* Kirin owns 46.1 pct, rest worth at least $1.7 billion
* Kirin chases a piece of Australia's beer duopoly
* Kirin shares up 3.6 pct; Foster's, CCA also buoyed (Adds analyst and investor comment and detail)
By Simone Giuliani and Taiga Uranaka
MELBOURNE/TOKYO, April 23 Japanese brewer Kirin Holdings (2503.T) is seeking a buy out of Australia's No.2 brewer, Lion Nathan Ltd LNN.AX, in a deal shareholders said could be worth at least A$3.3 billion ($2.3 billion).
The high-margin Australian market, which operates as a duopoly between Foster's Brewing Group Ltd FGL.AX and Lion Nathan, has long been cited as appealing to Japanese brewers who have been looking to expand beyond a shrinking home market.
It has also become more affordable since Australia's dollar shed a third of its value against the yen in the last 10 months.
Lion Nathan, the maker of XXXX Gold and Hahn beer, said Kirin had made an approach for the 53.9 percent of shares it doesn't already own. No price was given, but analysts said history demonstrated that Japanese brewers can offer generous premiums.
Analysts and investors pointed to the A$11.50 a share Kirin offered to pay for Lion Nathan shares as part of the funding Lion needed for a failed A$7.6 billion bid for Australian bottler Coca-Cola Amatil Ltd (CCL.AX) last year.
"They showed their hand with the Coke deal by being willing to put in A$11.50 (a share) there to help fund that," said Diane Flynn, a portfolio manager at Northward Capital.
Shares in Kirin, the maker of Lager Beer, were up 3 percent in afternoon trade in Tokyo. Lion Nathan shares, on a trading halt, last traded at A$8.31. The deal would be worth A$2.4 billion at the current share prices.
"The proposal is currently preliminary, incomplete and non-binding and proposal terms are indicative only at this stage," Kirin said in a statement.
Lion Nathan said it would establish an independent board committee to clarify and confirm the details of the proposal.
Recent deals in the sector have been struck at 12-15 times earnings before interest tax depreciation and amortisation, with the biggest, last year's $52 billion takeover of Anheuser-Busch by InBev INTB.BR, priced at 12.4 times forecast EBITDA.
A valuation at that level would put an offer at over A$12.10 a share based on 2009 EBITDA forecasts. However. markets have slid since the InBev deal and analysts said Kirin's sizeable Lion stake meant it was unlikely rival offers would emerge.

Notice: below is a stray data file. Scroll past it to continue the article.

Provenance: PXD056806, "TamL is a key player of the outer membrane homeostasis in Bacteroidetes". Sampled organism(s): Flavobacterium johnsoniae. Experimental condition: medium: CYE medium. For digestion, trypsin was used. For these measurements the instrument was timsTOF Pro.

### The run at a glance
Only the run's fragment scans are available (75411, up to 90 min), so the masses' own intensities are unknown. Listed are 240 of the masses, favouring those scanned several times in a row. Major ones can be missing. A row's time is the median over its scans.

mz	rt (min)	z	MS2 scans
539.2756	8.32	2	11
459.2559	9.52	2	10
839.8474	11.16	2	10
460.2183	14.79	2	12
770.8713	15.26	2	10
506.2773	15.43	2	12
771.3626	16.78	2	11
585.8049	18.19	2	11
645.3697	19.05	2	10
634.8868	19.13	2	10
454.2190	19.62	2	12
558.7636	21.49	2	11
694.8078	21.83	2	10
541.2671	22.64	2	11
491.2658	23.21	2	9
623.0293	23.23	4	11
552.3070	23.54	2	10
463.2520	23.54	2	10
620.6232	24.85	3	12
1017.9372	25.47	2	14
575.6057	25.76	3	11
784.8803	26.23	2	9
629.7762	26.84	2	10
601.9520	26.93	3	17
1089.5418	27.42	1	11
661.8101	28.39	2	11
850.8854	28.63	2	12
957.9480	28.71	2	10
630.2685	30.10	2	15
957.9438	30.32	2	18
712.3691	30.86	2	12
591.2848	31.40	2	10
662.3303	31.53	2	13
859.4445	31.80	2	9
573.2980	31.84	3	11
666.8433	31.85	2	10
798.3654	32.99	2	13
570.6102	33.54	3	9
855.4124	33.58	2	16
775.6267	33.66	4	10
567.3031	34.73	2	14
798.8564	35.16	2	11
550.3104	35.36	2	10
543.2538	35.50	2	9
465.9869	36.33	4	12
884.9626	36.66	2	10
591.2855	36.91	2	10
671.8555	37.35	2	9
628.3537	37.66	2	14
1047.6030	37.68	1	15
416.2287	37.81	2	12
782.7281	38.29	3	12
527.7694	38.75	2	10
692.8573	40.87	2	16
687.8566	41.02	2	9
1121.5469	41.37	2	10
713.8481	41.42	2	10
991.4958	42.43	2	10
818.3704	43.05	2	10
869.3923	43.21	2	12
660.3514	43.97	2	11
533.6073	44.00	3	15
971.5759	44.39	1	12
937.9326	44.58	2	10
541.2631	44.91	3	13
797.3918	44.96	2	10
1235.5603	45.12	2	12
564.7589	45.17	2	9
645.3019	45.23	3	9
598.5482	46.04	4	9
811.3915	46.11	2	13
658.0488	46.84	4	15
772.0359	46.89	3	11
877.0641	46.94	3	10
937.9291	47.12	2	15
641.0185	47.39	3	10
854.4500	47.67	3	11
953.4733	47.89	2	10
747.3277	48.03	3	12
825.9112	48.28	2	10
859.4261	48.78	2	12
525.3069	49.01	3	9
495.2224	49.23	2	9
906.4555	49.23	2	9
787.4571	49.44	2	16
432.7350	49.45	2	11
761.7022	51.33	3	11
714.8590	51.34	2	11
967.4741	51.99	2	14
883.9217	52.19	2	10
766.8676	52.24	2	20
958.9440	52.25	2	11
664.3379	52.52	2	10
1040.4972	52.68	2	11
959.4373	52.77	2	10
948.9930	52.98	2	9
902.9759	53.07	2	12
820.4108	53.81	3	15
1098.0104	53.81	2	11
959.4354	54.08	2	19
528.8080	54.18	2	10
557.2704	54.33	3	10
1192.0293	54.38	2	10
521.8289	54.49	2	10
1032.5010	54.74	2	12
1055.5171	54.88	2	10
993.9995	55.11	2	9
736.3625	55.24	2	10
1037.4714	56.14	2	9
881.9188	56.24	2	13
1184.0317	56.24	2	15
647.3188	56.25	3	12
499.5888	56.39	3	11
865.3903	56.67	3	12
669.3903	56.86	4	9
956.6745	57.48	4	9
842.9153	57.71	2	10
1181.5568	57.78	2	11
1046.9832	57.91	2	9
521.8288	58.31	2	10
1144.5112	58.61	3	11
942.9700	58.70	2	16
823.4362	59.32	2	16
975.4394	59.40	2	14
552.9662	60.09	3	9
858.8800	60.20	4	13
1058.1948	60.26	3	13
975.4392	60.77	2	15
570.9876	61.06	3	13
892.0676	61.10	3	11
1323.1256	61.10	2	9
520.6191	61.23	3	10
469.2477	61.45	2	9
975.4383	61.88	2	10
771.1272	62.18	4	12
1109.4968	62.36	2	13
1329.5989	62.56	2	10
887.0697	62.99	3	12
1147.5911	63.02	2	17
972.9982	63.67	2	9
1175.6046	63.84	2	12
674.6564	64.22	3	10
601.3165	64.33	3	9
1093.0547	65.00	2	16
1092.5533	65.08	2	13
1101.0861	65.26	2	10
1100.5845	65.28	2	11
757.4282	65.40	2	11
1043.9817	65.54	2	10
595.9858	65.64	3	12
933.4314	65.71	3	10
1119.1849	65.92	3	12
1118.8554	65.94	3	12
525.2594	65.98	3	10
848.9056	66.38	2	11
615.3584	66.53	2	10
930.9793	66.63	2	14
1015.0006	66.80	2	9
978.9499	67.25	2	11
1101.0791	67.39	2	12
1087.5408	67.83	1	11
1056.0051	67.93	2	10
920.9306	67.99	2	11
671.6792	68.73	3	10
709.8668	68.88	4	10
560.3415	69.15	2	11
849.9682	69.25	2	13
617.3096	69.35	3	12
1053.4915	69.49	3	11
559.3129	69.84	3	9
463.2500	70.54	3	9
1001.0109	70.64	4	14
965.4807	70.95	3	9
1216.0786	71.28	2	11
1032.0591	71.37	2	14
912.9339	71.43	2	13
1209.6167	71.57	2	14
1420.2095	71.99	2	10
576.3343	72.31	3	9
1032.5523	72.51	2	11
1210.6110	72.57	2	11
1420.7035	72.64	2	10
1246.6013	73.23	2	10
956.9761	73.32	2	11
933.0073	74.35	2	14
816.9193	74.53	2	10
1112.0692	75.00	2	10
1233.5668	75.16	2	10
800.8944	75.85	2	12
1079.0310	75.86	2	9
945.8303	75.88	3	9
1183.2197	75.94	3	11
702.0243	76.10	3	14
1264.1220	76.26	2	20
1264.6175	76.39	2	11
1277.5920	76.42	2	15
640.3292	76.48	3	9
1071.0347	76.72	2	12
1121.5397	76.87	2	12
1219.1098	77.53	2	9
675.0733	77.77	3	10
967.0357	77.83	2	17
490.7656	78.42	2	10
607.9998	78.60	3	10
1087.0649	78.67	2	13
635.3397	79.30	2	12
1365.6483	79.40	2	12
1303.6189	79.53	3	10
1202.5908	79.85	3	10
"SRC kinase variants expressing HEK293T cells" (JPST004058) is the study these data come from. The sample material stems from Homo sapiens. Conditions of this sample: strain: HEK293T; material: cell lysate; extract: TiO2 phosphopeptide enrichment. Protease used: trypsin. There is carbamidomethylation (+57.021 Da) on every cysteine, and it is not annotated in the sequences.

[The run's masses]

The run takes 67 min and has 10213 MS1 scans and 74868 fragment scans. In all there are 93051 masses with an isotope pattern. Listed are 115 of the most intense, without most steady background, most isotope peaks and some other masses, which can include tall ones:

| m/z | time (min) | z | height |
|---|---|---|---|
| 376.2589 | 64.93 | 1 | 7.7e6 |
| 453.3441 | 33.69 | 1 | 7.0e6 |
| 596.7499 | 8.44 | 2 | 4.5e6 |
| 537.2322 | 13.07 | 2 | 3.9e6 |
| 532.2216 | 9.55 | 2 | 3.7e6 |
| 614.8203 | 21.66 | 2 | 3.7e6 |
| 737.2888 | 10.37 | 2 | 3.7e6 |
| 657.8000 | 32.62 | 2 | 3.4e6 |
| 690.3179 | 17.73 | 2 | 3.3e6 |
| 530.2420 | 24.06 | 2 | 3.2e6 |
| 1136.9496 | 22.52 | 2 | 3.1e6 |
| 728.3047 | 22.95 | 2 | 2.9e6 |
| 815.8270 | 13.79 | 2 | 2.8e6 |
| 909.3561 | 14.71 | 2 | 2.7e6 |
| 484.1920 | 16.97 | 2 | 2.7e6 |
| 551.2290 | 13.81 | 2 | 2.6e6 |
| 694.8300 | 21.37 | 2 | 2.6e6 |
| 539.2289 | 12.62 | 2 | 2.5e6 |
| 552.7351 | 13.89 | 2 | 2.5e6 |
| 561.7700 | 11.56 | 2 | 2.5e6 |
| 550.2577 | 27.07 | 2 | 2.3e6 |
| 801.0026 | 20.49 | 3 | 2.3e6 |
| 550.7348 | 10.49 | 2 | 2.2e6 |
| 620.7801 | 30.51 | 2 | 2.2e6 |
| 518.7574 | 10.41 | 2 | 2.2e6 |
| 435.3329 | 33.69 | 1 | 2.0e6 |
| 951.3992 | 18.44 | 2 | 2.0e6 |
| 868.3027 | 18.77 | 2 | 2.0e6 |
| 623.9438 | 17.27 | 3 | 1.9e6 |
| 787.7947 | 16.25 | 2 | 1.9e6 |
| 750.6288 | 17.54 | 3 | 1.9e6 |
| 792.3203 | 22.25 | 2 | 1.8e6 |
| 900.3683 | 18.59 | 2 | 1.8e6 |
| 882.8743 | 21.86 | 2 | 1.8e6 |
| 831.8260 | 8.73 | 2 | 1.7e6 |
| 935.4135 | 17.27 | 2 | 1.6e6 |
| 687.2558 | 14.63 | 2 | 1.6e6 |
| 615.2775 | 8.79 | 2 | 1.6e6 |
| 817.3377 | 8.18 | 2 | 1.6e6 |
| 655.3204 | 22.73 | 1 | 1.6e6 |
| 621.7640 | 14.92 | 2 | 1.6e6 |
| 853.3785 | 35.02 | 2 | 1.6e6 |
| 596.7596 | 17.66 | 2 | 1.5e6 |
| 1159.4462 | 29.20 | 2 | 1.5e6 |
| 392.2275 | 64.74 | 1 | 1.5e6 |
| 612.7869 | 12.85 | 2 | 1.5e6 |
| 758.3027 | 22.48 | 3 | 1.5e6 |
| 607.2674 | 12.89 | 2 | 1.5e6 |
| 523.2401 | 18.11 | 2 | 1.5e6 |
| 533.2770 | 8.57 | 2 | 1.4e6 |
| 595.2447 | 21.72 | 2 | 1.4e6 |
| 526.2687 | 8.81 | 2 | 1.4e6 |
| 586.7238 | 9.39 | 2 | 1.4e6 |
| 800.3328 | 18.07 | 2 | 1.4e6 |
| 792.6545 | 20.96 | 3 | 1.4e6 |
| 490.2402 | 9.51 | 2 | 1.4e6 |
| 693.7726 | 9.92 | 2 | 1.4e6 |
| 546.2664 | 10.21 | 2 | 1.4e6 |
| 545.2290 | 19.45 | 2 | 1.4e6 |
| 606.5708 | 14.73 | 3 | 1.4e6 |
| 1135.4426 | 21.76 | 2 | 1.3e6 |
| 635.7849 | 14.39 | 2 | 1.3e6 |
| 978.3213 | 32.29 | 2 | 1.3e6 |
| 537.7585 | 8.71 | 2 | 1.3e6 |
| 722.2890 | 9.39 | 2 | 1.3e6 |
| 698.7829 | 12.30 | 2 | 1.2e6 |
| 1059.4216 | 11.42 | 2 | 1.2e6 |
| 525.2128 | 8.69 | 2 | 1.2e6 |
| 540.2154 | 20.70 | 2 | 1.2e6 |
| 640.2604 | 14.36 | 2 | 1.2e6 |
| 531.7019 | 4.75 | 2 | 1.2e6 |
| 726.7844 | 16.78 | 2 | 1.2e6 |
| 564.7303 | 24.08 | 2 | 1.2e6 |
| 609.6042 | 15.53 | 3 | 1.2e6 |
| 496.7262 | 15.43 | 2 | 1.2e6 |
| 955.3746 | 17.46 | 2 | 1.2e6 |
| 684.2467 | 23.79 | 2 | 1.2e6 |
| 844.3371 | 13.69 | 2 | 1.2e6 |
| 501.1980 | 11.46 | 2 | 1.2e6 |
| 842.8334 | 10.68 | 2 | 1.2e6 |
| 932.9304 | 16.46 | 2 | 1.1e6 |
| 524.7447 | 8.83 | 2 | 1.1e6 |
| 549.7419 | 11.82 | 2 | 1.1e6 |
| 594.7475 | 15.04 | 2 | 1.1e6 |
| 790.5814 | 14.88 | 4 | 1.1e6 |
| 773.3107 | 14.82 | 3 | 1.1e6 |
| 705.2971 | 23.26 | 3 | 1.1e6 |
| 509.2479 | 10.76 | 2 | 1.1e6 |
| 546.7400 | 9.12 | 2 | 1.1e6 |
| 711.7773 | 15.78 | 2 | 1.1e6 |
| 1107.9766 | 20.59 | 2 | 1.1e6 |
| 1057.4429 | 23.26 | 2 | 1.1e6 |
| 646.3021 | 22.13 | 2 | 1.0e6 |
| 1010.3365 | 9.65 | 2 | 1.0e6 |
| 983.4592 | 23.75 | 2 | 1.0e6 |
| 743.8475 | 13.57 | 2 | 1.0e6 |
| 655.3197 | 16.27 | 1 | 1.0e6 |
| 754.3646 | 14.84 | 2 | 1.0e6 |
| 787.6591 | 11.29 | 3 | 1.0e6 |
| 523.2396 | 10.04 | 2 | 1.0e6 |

Kirin, which has been locked in a fierce battle with Asahi Breweries (2502.T) for the top slot in Japan's beer market, has been the most aggressive in pursuit of overseas acquisitions.
It has spent 137 billion yen ($1.4 billion) in Australia recently buying dairy and juice firm National Foods and milk group Dairy Farmers.
Kirin had also said it was willing to commit A$3.76 billion to back Lion's failed bid for Coca-Cola Amatil. Now investors are wondering if there are even more deals on the cards in Australia.
"The bigger implication is for the dynamic of the market in Australia," said a fund manager who declined to be named. "Will they become more acquisitive, buying other things?"
Coca-Cola Amatil shares rose 5 percent to A$8.79 and Foster's gained 7 percent to A$5.19 in afternoon trade.
In February, Kirin also struck a deal to buy up to 49 percent of Philippine San Miguel Brewery SMB.PS for $1.4 billion and Japanese media reports said it was interested in Oriental Brewery, Anheuser-Busch InBev's South Korean beer business.
Analysts said Kirin and its rivals had little choice but to pursue overseas acquisitions, given Japan's beer market shrank by 15 percent in terms of shipment volume in the past decade.
"It's not a bad move to fully take over a profitable company, it will help Kirin's cash flow," said Yoshiyasu Okihira, food sector analyst at Credit Suisse in Tokyo.
"But the positive impact on Kirin's profits may be limited given the goodwill and other costs," he said.
In February, Lion Nathan reaffirmed its annual profit would be A$300-A$315 million in the 2009 financial year. ($1=A$1.41) (Additional reporting by Gyles Beckford, Sonali Paul and Bruce Hextall, editing by Mark Bendeich and Ian Geoghegan)